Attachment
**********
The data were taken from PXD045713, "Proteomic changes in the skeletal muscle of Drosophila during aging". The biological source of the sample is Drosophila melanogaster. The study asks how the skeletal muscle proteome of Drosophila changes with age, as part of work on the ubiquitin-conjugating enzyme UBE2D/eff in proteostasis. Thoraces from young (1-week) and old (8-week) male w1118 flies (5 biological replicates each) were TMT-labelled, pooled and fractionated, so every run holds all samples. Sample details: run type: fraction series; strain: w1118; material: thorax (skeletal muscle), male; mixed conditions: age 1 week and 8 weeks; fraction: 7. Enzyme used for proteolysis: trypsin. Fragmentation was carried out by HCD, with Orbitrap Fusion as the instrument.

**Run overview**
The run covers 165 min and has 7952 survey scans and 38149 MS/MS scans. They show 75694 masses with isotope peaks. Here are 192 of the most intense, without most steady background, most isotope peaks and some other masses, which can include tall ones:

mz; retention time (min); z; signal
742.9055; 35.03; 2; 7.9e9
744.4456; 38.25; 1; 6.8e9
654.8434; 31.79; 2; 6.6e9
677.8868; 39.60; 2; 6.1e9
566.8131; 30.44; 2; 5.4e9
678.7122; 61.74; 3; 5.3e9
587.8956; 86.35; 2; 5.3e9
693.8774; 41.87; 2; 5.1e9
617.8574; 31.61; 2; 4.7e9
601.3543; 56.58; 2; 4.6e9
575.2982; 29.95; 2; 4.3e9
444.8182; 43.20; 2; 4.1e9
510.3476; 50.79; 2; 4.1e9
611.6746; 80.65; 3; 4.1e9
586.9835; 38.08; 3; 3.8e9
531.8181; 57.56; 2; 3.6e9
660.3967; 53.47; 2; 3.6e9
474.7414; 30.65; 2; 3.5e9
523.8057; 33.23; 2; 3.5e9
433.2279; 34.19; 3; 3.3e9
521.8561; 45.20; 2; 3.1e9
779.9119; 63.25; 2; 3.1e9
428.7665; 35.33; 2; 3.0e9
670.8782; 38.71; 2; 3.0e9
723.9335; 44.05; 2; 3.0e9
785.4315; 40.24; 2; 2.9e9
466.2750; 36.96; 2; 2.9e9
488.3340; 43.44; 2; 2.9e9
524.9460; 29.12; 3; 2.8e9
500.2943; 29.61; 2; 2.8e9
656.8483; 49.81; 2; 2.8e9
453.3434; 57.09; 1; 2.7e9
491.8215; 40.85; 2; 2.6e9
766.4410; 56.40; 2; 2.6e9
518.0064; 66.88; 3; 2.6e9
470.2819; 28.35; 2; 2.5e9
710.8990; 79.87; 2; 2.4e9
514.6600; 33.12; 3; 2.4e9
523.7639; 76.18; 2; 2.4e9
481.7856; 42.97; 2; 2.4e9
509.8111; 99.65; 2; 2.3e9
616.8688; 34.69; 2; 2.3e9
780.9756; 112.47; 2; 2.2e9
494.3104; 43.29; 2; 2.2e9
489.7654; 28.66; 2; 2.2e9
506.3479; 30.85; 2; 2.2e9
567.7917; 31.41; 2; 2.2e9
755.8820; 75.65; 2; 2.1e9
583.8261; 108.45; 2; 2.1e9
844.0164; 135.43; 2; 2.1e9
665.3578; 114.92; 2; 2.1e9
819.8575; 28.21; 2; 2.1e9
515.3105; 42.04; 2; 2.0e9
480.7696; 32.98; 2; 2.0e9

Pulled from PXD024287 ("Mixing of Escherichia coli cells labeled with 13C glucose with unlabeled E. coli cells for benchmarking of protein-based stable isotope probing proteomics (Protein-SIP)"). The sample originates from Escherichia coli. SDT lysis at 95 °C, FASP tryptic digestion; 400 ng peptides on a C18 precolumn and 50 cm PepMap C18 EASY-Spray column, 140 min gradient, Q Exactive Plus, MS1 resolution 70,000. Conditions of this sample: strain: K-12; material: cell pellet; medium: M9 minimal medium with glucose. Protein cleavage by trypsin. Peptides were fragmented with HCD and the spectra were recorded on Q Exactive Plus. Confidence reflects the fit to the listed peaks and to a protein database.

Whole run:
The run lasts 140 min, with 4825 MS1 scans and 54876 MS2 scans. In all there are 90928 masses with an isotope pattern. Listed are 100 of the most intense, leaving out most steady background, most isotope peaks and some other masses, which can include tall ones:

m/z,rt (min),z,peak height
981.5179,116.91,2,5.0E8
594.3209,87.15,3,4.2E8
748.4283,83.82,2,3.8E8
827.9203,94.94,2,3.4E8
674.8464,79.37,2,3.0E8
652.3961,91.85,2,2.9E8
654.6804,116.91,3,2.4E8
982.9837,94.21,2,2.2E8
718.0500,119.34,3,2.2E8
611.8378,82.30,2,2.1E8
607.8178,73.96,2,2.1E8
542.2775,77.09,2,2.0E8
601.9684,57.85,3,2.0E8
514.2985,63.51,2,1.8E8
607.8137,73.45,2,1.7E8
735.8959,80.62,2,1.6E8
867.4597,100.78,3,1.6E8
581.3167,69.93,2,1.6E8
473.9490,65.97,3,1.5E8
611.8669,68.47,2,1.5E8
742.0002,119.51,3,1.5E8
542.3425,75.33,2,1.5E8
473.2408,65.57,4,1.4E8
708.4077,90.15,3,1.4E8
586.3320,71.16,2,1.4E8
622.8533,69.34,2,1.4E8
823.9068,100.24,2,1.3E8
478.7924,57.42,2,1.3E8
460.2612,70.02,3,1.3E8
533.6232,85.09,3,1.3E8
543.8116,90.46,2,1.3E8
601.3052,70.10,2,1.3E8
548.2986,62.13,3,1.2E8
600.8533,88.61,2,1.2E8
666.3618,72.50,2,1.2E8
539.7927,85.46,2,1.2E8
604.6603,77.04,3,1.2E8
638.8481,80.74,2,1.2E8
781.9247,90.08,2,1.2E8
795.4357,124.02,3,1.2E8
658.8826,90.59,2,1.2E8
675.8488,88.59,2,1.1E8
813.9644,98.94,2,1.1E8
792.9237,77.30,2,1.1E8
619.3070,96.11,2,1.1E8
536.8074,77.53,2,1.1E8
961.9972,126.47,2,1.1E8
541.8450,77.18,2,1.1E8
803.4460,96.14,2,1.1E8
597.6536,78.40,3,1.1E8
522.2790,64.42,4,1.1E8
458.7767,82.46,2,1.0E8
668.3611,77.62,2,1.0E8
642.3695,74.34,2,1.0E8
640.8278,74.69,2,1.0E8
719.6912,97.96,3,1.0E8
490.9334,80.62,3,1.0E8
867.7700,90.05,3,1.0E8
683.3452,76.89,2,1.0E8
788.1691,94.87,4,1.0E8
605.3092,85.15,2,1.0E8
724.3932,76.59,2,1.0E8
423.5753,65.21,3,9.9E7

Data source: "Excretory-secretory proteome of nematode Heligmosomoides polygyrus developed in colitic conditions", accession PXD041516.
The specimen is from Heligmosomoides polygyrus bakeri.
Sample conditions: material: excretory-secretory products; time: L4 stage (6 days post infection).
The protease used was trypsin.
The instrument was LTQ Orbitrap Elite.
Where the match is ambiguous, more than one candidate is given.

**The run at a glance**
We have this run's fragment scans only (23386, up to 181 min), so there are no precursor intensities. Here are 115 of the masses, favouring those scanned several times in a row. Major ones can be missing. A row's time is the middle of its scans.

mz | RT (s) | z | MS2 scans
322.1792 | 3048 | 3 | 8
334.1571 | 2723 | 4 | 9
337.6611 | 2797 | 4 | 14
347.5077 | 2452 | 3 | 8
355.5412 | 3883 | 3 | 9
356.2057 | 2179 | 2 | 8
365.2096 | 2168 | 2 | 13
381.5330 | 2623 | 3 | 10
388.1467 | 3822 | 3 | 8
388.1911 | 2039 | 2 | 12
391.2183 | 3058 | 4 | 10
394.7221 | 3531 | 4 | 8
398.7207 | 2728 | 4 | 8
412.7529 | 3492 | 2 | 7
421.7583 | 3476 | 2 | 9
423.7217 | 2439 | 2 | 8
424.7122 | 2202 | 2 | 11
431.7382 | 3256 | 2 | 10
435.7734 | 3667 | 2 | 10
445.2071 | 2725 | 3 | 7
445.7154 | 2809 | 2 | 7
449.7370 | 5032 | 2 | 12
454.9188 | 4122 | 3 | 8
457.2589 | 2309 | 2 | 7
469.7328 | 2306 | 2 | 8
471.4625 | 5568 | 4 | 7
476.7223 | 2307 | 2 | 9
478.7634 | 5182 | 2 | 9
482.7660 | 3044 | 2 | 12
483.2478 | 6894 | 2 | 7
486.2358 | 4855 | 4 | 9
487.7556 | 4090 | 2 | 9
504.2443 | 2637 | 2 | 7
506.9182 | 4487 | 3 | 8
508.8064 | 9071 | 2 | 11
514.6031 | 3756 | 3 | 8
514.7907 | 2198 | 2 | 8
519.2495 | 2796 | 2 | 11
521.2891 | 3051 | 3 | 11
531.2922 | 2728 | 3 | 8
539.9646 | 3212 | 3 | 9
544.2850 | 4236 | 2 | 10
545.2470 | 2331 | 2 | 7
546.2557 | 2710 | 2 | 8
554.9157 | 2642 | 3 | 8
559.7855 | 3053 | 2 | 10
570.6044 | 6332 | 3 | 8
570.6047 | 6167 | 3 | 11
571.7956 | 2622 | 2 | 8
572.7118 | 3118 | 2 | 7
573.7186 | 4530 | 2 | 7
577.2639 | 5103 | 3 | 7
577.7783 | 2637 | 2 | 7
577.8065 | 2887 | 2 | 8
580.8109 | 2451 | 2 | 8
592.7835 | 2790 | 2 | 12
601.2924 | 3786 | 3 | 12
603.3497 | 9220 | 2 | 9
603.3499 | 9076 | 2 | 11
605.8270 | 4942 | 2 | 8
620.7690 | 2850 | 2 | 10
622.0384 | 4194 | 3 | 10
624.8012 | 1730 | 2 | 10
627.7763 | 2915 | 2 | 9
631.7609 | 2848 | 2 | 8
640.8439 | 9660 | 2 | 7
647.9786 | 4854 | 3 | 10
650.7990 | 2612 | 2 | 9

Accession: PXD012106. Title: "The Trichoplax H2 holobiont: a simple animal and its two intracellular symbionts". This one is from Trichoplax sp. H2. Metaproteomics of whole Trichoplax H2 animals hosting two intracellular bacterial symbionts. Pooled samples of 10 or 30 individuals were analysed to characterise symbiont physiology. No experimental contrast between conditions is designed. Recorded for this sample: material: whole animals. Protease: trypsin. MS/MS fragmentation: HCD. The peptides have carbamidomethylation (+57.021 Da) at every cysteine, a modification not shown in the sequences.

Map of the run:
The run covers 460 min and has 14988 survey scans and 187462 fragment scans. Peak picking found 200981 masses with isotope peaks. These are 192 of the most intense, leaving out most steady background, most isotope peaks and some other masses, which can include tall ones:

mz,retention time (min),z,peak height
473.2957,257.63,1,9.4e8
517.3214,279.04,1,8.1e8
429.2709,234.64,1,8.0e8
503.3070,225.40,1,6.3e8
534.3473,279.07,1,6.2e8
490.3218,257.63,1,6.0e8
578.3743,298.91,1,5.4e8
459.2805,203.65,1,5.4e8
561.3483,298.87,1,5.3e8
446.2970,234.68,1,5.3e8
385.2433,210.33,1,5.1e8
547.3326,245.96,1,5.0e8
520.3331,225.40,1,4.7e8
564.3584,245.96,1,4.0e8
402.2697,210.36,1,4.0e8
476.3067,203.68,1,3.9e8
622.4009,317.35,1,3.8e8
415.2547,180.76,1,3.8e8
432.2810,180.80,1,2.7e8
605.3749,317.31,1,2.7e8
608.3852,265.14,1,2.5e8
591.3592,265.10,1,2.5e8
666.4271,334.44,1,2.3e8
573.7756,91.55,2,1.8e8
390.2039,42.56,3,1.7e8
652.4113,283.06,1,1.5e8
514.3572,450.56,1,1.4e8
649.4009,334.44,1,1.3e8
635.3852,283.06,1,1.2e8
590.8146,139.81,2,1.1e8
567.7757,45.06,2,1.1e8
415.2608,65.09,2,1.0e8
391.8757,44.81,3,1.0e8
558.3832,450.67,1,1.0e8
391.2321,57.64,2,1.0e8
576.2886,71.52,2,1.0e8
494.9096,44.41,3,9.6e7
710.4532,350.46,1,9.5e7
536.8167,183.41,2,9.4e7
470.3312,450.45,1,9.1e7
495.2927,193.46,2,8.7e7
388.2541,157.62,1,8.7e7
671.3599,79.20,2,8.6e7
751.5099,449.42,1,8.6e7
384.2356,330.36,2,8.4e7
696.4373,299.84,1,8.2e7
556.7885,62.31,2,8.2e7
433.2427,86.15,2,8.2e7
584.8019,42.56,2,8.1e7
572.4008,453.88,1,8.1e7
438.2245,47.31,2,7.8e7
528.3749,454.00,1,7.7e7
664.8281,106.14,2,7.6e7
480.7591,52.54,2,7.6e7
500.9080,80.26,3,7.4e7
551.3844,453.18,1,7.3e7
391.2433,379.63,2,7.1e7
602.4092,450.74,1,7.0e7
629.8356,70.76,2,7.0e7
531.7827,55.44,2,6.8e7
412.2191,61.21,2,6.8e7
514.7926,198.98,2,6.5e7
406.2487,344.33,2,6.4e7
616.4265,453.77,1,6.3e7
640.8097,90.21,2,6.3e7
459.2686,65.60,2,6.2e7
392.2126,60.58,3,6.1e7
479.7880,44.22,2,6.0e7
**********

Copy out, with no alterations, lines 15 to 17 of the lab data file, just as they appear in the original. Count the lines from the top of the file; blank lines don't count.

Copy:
575.2982; 29.95; 2; 4.3e9
444.8182; 43.20; 2; 4.1e9
510.3476; 50.79; 2; 4.1e9